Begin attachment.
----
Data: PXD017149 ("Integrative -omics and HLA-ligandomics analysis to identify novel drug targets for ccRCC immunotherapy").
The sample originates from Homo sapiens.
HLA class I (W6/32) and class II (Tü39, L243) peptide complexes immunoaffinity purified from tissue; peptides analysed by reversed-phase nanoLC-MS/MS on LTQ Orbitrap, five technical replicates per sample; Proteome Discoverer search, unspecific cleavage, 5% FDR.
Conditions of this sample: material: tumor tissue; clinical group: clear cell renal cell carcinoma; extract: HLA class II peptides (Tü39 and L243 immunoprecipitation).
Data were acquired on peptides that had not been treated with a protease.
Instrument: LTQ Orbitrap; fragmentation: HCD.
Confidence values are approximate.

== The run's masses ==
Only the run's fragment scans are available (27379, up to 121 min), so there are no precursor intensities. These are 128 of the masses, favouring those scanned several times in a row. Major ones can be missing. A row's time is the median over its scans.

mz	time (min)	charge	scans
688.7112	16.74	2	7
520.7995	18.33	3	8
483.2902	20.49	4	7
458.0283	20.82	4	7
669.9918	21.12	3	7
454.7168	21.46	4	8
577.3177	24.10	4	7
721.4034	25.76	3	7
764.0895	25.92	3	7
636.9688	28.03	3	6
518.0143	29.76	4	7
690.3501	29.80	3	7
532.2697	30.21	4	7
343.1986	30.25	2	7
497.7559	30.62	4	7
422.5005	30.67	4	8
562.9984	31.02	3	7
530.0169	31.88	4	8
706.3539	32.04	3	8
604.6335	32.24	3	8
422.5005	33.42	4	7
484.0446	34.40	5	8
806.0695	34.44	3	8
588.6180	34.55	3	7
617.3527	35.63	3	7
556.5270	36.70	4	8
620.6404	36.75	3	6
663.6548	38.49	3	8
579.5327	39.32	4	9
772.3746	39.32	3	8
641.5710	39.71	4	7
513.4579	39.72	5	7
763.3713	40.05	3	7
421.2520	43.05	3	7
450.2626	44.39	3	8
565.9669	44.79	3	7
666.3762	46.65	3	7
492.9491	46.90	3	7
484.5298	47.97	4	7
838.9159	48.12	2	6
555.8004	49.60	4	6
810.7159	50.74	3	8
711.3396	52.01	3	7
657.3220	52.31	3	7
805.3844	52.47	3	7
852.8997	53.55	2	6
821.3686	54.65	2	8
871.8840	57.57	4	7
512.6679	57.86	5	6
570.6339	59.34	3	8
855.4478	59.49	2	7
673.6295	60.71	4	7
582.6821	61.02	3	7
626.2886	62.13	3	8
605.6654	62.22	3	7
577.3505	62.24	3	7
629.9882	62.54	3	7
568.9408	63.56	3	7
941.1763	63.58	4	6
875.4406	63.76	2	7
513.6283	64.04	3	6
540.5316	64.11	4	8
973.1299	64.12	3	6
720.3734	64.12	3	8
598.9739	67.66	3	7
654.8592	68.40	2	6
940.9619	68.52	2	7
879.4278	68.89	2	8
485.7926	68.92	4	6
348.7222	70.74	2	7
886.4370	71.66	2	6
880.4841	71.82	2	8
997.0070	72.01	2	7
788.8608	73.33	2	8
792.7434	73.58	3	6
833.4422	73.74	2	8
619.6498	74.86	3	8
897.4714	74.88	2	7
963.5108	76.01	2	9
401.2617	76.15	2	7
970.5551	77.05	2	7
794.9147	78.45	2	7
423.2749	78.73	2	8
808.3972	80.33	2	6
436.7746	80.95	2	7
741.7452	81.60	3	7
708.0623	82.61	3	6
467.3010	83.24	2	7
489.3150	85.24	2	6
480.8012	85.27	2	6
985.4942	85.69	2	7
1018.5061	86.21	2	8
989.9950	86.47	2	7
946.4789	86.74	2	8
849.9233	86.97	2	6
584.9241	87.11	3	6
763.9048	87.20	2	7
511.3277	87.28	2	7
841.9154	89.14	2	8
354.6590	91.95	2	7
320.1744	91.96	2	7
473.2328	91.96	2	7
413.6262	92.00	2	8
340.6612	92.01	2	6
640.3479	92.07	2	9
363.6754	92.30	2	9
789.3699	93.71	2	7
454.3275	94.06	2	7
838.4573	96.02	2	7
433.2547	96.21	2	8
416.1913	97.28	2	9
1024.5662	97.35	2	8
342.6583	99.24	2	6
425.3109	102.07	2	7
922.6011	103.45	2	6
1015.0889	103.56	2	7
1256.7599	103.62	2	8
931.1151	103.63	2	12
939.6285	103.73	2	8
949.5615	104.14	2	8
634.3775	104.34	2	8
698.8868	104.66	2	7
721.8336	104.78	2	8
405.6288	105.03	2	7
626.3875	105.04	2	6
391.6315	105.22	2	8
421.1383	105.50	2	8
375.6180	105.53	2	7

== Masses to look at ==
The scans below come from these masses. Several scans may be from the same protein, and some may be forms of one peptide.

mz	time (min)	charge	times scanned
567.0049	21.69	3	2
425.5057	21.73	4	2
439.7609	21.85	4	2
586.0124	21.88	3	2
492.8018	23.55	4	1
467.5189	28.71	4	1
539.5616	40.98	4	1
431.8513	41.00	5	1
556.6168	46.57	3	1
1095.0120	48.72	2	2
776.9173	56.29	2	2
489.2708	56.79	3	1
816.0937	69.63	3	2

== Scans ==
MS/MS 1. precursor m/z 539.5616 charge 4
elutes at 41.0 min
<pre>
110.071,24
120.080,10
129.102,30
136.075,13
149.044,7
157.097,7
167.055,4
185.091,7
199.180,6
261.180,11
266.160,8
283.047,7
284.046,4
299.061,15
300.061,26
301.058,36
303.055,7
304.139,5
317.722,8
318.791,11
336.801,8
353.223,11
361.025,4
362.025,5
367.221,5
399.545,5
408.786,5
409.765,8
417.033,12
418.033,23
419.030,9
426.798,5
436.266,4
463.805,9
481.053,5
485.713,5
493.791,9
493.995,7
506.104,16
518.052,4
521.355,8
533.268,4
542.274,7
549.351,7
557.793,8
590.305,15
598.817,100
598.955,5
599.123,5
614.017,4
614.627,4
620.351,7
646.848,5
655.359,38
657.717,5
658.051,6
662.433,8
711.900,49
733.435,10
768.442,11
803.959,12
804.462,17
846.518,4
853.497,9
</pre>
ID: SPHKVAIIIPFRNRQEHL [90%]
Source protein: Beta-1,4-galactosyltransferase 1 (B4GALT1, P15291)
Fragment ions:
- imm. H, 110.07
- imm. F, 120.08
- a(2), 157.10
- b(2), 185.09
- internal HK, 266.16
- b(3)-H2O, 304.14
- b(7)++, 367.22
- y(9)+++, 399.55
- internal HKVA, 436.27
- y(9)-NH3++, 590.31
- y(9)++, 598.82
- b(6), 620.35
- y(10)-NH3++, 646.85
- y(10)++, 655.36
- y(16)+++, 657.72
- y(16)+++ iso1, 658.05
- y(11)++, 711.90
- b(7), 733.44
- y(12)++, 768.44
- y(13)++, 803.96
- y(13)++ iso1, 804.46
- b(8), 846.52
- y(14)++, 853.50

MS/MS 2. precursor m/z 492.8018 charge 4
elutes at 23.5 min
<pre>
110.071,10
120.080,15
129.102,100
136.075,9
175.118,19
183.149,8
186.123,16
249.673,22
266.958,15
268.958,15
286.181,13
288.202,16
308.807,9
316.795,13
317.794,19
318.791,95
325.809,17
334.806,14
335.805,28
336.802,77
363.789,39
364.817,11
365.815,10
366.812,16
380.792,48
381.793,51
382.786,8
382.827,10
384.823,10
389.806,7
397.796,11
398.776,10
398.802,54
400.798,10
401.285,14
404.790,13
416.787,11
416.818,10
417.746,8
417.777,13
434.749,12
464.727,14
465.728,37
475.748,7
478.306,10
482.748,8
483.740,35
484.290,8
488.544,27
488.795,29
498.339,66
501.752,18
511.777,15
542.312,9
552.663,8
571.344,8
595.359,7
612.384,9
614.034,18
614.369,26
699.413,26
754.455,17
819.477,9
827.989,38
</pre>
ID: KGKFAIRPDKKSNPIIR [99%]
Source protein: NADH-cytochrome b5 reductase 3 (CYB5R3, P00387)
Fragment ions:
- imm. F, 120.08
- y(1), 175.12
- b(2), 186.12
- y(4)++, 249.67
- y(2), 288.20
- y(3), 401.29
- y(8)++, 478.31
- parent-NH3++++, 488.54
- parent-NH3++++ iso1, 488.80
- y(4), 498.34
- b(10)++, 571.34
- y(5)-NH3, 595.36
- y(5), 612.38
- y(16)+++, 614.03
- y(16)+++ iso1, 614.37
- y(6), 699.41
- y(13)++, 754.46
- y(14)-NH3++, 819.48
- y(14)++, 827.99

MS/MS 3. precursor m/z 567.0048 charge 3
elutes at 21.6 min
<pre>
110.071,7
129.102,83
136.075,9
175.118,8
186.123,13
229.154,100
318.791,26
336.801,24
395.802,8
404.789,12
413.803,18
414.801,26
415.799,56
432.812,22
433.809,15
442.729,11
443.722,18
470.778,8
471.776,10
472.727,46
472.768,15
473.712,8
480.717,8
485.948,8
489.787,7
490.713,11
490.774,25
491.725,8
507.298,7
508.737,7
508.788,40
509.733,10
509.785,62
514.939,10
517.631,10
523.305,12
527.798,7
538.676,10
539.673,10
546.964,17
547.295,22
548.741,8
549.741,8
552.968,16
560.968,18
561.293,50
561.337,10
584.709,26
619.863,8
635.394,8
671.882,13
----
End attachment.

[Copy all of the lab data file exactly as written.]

Data: PXD017149 ("Integrative -omics and HLA-ligandomics analysis to identify novel drug targets for ccRCC immunotherapy").
The sample originates from Homo sapiens.
HLA class I (W6/32) and class II (Tü39, L243) peptide complexes immunoaffinity purified from tissue; peptides analysed by reversed-phase nanoLC-MS/MS on LTQ Orbitrap, five technical replicates per sample; Proteome Discoverer search, unspecific cleavage, 5% FDR.
Conditions of this sample: material: tumor tissue; clinical group: clear cell renal cell carcinoma; extract: HLA class II peptides (Tü39 and L243 immunoprecipitation).
Data were acquired on peptides that had not been treated with a protease.
Instrument: LTQ Orbitrap; fragmentation: HCD.
Confidence values are approximate.

== The run's masses ==
Only the run's fragment scans are available (27379, up to 121 min), so there are no precursor intensities. These are 128 of the masses, favouring those scanned several times in a row. Major ones can be missing. A row's time is the median over its scans.

mz	time (min)	charge	scans
688.7112	16.74	2	7
520.7995	18.33	3	8
483.2902	20.49	4	7
458.0283	20.82	4	7
669.9918	21.12	3	7
454.7168	21.46	4	8
577.3177	24.10	4	7
721.4034	25.76	3	7
764.0895	25.92	3	7
636.9688	28.03	3	6
518.0143	29.76	4	7
690.3501	29.80	3	7
532.2697	30.21	4	7
343.1986	30.25	2	7
497.7559	30.62	4	7
422.5005	30.67	4	8
562.9984	31.02	3	7
530.0169	31.88	4	8
706.3539	32.04	3	8
604.6335	32.24	3	8
422.5005	33.42	4	7
484.0446	34.40	5	8
806.0695	34.44	3	8
588.6180	34.55	3	7
617.3527	35.63	3	7
556.5270	36.70	4	8
620.6404	36.75	3	6
663.6548	38.49	3	8
579.5327	39.32	4	9
772.3746	39.32	3	8
641.5710	39.71	4	7
513.4579	39.72	5	7
763.3713	40.05	3	7
421.2520	43.05	3	7
450.2626	44.39	3	8
565.9669	44.79	3	7
666.3762	46.65	3	7
492.9491	46.90	3	7
484.5298	47.97	4	7
838.9159	48.12	2	6
555.8004	49.60	4	6
810.7159	50.74	3	8
711.3396	52.01	3	7
657.3220	52.31	3	7
805.3844	52.47	3	7
852.8997	53.55	2	6
821.3686	54.65	2	8
871.8840	57.57	4	7
512.6679	57.86	5	6
570.6339	59.34	3	8
855.4478	59.49	2	7
673.6295	60.71	4	7
582.6821	61.02	3	7
626.2886	62.13	3	8
605.6654	62.22	3	7
577.3505	62.24	3	7
629.9882	62.54	3	7
568.9408	63.56	3	7
941.1763	63.58	4	6
875.4406	63.76	2	7
513.6283	64.04	3	6
540.5316	64.11	4	8
973.1299	64.12	3	6
720.3734	64.12	3	8
598.9739	67.66	3	7
654.8592	68.40	2	6
940.9619	68.52	2	7
879.4278	68.89	2	8
485.7926	68.92	4	6
348.7222	70.74	2	7
886.4370	71.66	2	6
880.4841	71.82	2	8
997.0070	72.01	2	7
788.8608	73.33	2	8
792.7434	73.58	3	6
833.4422	73.74	2	8
619.6498	74.86	3	8
897.4714	74.88	2	7
963.5108	76.01	2	9
401.2617	76.15	2	7
970.5551	77.05	2	7
794.9147	78.45	2	7
423.2749	78.73	2	8
808.3972	80.33	2	6
436.7746	80.95	2	7
741.7452	81.60	3	7
708.0623	82.61	3	6
467.3010	83.24	2	7
489.3150	85.24	2	6
480.8012	85.27	2	6
985.4942	85.69	2	7
1018.5061	86.21	2	8
989.9950	86.47	2	7
946.4789	86.74	2	8
849.9233	86.97	2	6
584.9241	87.11	3	6
763.9048	87.20	2	7
511.3277	87.28	2	7
841.9154	89.14	2	8
354.6590	91.95	2	7
320.1744	91.96	2	7
473.2328	91.96	2	7
413.6262	92.00	2	8
340.6612	92.01	2	6
640.3479	92.07	2	9
363.6754	92.30	2	9
789.3699	93.71	2	7
454.3275	94.06	2	7
838.4573	96.02	2	7
433.2547	96.21	2	8
416.1913	97.28	2	9
1024.5662	97.35	2	8
342.6583	99.24	2	6
425.3109	102.07	2	7
922.6011	103.45	2	6
1015.0889	103.56	2	7
1256.7599	103.62	2	8
931.1151	103.63	2	12
939.6285	103.73	2	8
949.5615	104.14	2	8
634.3775	104.34	2	8
698.8868	104.66	2	7
721.8336	104.78	2	8
405.6288	105.03	2	7
626.3875	105.04	2	6
391.6315	105.22	2	8
421.1383	105.50	2	8
375.6180	105.53	2	7

== Masses to look at ==
The scans below come from these masses. Several scans may be from the same protein, and some may be forms of one peptide.

mz	time (min)	charge	times scanned
567.0049	21.69	3	2
425.5057	21.73	4	2
439.7609	21.85	4	2
586.0124	21.88	3	2
492.8018	23.55	4	1
467.5189	28.71	4	1
539.5616	40.98	4	1
431.8513	41.00	5	1
556.6168	46.57	3	1
1095.0120	48.72	2	2
776.9173	56.29	2	2
489.2708	56.79	3	1
816.0937	69.63	3	2

== Scans ==
MS/MS 1. precursor m/z 539.5616 charge 4
elutes at 41.0 min
<pre>
110.071,24
120.080,10
129.102,30
136.075,13
149.044,7
157.097,7
167.055,4
185.091,7
199.180,6
261.180,11
266.160,8
283.047,7
284.046,4
299.061,15
300.061,26
301.058,36
303.055,7
304.139,5
317.722,8
318.791,11
336.801,8
353.223,11
361.025,4
362.025,5
367.221,5
399.545,5
408.786,5
409.765,8
417.033,12
418.033,23
419.030,9
426.798,5
436.266,4
463.805,9
481.053,5
485.713,5
493.791,9
493.995,7
506.104,16
518.052,4
521.355,8
533.268,4
542.274,7
549.351,7
557.793,8
590.305,15
598.817,100
598.955,5
599.123,5
614.017,4
614.627,4
620.351,7
646.848,5
655.359,38
657.717,5
658.051,6
662.433,8
711.900,49
733.435,10
768.442,11
803.959,12
804.462,17
846.518,4
853.497,9
</pre>
ID: SPHKVAIIIPFRNRQEHL [90%]
Source protein: Beta-1,4-galactosyltransferase 1 (B4GALT1, P15291)
Fragment ions:
- imm. H, 110.07
- imm. F, 120.08
- a(2), 157.10
- b(2), 185.09
- internal HK, 266.16
- b(3)-H2O, 304.14
- b(7)++, 367.22
- y(9)+++, 399.55
- internal HKVA, 436.27
- y(9)-NH3++, 590.31
- y(9)++, 598.82
- b(6), 620.35
- y(10)-NH3++, 646.85
- y(10)++, 655.36
- y(16)+++, 657.72
- y(16)+++ iso1, 658.05
- y(11)++, 711.90
- b(7), 733.44
- y(12)++, 768.44
- y(13)++, 803.96
- y(13)++ iso1, 804.46
- b(8), 846.52
- y(14)++, 853.50

MS/MS 2. precursor m/z 492.8018 charge 4
elutes at 23.5 min
<pre>
110.071,10
120.080,15
129.102,100
136.075,9
175.118,19
183.149,8
186.123,16
249.673,22
266.958,15
268.958,15
286.181,13
288.202,16
308.807,9
316.795,13
317.794,19
318.791,95
325.809,17
334.806,14
335.805,28
336.802,77
363.789,39
364.817,11
365.815,10
366.812,16
380.792,48
381.793,51
382.786,8
382.827,10
384.823,10
389.806,7
397.796,11
398.776,10
398.802,54
400.798,10
401.285,14
404.790,13
416.787,11
416.818,10
417.746,8
417.777,13
434.749,12
464.727,14
465.728,37
475.748,7
478.306,10
482.748,8
483.740,35
484.290,8
488.544,27
488.795,29
498.339,66
501.752,18
511.777,15
542.312,9
552.663,8
571.344,8
595.359,7
612.384,9
614.034,18
614.369,26
699.413,26
754.455,17
819.477,9
827.989,38
</pre>
ID: KGKFAIRPDKKSNPIIR [99%]
Source protein: NADH-cytochrome b5 reductase 3 (CYB5R3, P00387)
Fragment ions:
- imm. F, 120.08
- y(1), 175.12
- b(2), 186.12
- y(4)++, 249.67
- y(2), 288.20
- y(3), 401.29
- y(8)++, 478.31
- parent-NH3++++, 488.54
- parent-NH3++++ iso1, 488.80
- y(4), 498.34
- b(10)++, 571.34
- y(5)-NH3, 595.36
- y(5), 612.38
- y(16)+++, 614.03
- y(16)+++ iso1, 614.37
- y(6), 699.41
- y(13)++, 754.46
- y(14)-NH3++, 819.48
- y(14)++, 827.99

MS/MS 3. precursor m/z 567.0048 charge 3
elutes at 21.6 min
<pre>
110.071,7
129.102,83
136.075,9
175.118,8
186.123,13
229.154,100
318.791,26
336.801,24
395.802,8
404.789,12
413.803,18
414.801,26
415.799,56
432.812,22
433.809,15
442.729,11
443.722,18
470.778,8
471.776,10
472.727,46
472.768,15
473.712,8
480.717,8
485.948,8
489.787,7
490.713,11
490.774,25
491.725,8
507.298,7
508.737,7
508.788,40
509.733,10
509.785,62
514.939,10
517.631,10
523.305,12
527.798,7
538.676,10
539.673,10
546.964,17
547.295,22
548.741,8
549.741,8
552.968,16
560.968,18
561.293,50
561.337,10
584.709,26
619.863,8
635.394,8
671.882,13